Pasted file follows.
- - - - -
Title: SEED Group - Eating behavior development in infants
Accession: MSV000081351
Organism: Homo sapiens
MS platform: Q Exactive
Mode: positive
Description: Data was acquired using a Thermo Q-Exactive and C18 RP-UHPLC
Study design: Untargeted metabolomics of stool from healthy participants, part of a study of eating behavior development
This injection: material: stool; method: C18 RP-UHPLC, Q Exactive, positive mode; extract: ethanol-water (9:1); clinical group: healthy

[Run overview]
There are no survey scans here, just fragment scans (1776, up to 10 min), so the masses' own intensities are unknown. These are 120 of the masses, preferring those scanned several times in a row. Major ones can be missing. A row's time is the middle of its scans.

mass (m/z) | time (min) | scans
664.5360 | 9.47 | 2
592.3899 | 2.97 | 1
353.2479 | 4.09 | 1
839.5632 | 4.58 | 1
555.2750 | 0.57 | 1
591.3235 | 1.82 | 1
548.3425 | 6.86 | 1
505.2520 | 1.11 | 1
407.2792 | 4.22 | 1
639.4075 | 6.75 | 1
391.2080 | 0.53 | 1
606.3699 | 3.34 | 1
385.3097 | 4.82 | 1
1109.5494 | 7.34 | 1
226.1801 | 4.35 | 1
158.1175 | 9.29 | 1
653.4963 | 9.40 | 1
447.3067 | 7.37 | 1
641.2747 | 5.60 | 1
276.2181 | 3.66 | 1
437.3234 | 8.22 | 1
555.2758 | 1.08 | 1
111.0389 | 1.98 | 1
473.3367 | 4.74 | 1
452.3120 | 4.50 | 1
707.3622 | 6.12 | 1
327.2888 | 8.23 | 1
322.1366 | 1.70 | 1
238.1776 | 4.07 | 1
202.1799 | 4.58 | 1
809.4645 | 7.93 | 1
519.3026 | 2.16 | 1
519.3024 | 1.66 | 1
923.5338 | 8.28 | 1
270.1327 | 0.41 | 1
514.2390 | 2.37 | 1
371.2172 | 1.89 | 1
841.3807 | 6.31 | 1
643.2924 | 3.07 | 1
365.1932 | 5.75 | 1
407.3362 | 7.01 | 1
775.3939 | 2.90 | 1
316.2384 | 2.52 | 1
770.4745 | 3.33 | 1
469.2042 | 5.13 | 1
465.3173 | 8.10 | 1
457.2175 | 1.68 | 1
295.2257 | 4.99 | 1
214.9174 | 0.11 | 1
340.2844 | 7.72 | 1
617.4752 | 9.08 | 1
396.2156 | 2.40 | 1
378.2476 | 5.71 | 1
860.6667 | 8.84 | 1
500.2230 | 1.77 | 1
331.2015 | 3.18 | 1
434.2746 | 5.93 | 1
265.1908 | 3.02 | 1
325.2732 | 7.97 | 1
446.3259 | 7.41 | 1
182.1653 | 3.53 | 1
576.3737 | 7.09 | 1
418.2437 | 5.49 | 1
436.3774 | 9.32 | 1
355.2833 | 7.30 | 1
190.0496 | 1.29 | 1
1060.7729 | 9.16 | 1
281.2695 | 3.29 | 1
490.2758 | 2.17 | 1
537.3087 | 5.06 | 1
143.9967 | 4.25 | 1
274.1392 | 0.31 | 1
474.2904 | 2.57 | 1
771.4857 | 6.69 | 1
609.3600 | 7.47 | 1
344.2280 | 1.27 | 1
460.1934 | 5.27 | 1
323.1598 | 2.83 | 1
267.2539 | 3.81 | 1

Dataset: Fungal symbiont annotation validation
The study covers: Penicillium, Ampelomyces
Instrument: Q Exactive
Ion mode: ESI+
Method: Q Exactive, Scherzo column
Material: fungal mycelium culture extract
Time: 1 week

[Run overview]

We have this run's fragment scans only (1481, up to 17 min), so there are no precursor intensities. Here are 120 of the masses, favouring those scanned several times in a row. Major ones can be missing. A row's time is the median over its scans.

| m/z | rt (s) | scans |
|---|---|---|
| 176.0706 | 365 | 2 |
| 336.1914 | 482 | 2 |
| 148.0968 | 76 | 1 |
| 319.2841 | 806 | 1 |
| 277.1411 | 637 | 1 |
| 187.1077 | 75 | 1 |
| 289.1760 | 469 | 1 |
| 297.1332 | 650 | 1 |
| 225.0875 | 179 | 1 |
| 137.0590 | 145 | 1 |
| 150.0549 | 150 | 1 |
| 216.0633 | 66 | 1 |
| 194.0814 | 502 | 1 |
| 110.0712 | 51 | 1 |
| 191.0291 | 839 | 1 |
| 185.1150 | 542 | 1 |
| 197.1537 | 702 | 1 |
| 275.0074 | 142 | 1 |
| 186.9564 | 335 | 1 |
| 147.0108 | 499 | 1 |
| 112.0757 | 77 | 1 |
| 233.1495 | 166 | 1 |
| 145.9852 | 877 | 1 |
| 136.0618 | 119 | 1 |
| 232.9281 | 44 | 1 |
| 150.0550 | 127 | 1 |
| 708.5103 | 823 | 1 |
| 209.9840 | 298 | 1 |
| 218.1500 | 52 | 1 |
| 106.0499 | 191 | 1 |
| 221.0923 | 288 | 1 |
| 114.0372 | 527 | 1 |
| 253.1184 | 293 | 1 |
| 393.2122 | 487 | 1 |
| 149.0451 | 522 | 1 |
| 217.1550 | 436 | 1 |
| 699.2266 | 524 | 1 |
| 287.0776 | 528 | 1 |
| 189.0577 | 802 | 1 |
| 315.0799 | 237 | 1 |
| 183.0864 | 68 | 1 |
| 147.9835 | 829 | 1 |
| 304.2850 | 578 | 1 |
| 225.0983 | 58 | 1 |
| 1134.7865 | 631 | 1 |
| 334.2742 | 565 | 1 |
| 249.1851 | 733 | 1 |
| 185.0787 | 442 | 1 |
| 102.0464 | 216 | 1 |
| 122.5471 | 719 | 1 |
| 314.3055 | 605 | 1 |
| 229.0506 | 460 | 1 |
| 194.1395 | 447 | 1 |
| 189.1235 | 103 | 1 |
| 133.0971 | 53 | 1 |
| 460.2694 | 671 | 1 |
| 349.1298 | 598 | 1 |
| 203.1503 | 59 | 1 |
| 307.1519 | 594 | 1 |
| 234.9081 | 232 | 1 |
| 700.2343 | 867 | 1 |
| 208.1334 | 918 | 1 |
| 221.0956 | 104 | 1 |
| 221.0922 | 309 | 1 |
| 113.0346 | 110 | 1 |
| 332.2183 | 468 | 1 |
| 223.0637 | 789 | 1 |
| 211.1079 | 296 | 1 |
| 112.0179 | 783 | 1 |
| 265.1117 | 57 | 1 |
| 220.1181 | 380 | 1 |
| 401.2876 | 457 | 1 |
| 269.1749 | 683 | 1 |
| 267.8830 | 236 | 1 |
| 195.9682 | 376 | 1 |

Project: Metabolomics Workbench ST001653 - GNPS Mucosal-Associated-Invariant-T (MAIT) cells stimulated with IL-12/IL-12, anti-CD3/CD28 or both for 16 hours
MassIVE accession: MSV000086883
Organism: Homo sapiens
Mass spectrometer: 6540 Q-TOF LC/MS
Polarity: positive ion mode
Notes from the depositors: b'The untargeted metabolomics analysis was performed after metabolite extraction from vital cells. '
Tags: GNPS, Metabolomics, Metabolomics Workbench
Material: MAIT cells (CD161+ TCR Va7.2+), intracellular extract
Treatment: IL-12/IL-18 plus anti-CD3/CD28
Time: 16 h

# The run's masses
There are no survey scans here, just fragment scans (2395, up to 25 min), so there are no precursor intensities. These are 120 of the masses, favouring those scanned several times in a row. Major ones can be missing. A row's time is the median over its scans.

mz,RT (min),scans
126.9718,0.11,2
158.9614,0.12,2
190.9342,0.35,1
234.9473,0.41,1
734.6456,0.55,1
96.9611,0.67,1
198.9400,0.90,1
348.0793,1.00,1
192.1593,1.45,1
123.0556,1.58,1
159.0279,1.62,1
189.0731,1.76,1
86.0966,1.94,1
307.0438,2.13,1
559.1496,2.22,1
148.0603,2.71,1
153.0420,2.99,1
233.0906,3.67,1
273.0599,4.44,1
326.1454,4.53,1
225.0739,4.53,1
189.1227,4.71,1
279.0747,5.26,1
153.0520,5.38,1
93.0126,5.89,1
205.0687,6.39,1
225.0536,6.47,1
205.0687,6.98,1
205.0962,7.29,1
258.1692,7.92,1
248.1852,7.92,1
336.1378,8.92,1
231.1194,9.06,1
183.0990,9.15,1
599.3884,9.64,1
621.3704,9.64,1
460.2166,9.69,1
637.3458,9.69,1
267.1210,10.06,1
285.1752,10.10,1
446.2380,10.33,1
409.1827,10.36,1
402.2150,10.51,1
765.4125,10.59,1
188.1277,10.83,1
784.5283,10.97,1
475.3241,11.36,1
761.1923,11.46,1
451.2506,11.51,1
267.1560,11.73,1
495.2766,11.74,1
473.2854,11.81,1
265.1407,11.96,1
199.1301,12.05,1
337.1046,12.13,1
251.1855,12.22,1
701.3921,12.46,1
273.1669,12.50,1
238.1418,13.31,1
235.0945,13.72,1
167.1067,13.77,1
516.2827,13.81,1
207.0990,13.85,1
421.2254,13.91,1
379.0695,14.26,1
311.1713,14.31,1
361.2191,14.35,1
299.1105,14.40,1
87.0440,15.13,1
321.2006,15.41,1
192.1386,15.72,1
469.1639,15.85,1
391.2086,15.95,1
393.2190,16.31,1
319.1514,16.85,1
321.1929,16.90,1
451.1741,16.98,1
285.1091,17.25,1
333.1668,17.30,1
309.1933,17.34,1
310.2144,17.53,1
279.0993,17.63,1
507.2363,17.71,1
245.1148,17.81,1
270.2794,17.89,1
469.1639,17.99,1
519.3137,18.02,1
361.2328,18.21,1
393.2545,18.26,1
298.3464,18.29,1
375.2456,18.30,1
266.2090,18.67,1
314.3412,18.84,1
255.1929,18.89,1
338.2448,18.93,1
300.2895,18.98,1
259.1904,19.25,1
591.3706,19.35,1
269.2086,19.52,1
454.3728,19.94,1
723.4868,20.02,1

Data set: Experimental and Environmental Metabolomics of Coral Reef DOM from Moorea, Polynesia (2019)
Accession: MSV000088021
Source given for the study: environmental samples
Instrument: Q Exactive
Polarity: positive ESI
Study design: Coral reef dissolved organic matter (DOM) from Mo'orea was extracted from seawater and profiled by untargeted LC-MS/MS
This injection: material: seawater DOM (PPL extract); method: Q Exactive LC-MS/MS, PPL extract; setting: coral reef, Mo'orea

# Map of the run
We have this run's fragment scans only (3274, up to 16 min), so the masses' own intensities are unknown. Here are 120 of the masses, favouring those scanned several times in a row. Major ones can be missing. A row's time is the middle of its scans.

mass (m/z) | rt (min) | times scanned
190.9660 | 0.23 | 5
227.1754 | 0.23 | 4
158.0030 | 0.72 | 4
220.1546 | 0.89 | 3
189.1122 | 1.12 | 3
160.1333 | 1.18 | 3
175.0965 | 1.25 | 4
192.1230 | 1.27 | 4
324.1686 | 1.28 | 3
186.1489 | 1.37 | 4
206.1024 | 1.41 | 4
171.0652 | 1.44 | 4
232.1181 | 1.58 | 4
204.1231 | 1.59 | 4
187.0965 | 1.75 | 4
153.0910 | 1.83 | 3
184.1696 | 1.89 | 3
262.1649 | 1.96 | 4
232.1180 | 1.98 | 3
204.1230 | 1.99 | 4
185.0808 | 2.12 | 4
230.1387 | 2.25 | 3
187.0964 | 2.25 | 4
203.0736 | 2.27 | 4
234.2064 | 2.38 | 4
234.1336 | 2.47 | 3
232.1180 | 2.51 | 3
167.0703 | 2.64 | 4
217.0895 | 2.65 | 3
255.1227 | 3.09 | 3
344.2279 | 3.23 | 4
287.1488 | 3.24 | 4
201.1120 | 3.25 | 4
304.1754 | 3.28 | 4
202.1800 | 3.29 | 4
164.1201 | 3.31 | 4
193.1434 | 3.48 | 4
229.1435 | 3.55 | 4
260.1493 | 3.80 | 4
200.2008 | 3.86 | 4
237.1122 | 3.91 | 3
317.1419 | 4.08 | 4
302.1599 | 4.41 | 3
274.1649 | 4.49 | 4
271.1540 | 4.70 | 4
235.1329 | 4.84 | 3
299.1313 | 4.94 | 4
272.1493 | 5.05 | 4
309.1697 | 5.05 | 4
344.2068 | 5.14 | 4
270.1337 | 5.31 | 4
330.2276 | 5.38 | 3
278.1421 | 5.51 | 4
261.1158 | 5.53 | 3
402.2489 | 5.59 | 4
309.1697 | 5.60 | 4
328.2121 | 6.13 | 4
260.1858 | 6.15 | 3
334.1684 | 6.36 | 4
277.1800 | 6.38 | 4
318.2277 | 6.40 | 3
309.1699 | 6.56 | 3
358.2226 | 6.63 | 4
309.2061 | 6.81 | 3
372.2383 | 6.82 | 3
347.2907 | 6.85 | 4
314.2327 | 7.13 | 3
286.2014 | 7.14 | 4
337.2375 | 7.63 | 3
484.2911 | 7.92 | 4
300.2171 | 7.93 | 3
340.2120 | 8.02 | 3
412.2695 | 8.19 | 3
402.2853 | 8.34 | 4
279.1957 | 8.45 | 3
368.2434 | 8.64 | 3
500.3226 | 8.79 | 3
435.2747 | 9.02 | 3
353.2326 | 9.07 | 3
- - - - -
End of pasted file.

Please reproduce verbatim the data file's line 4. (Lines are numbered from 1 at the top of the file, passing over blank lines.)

MS platform: Q Exactive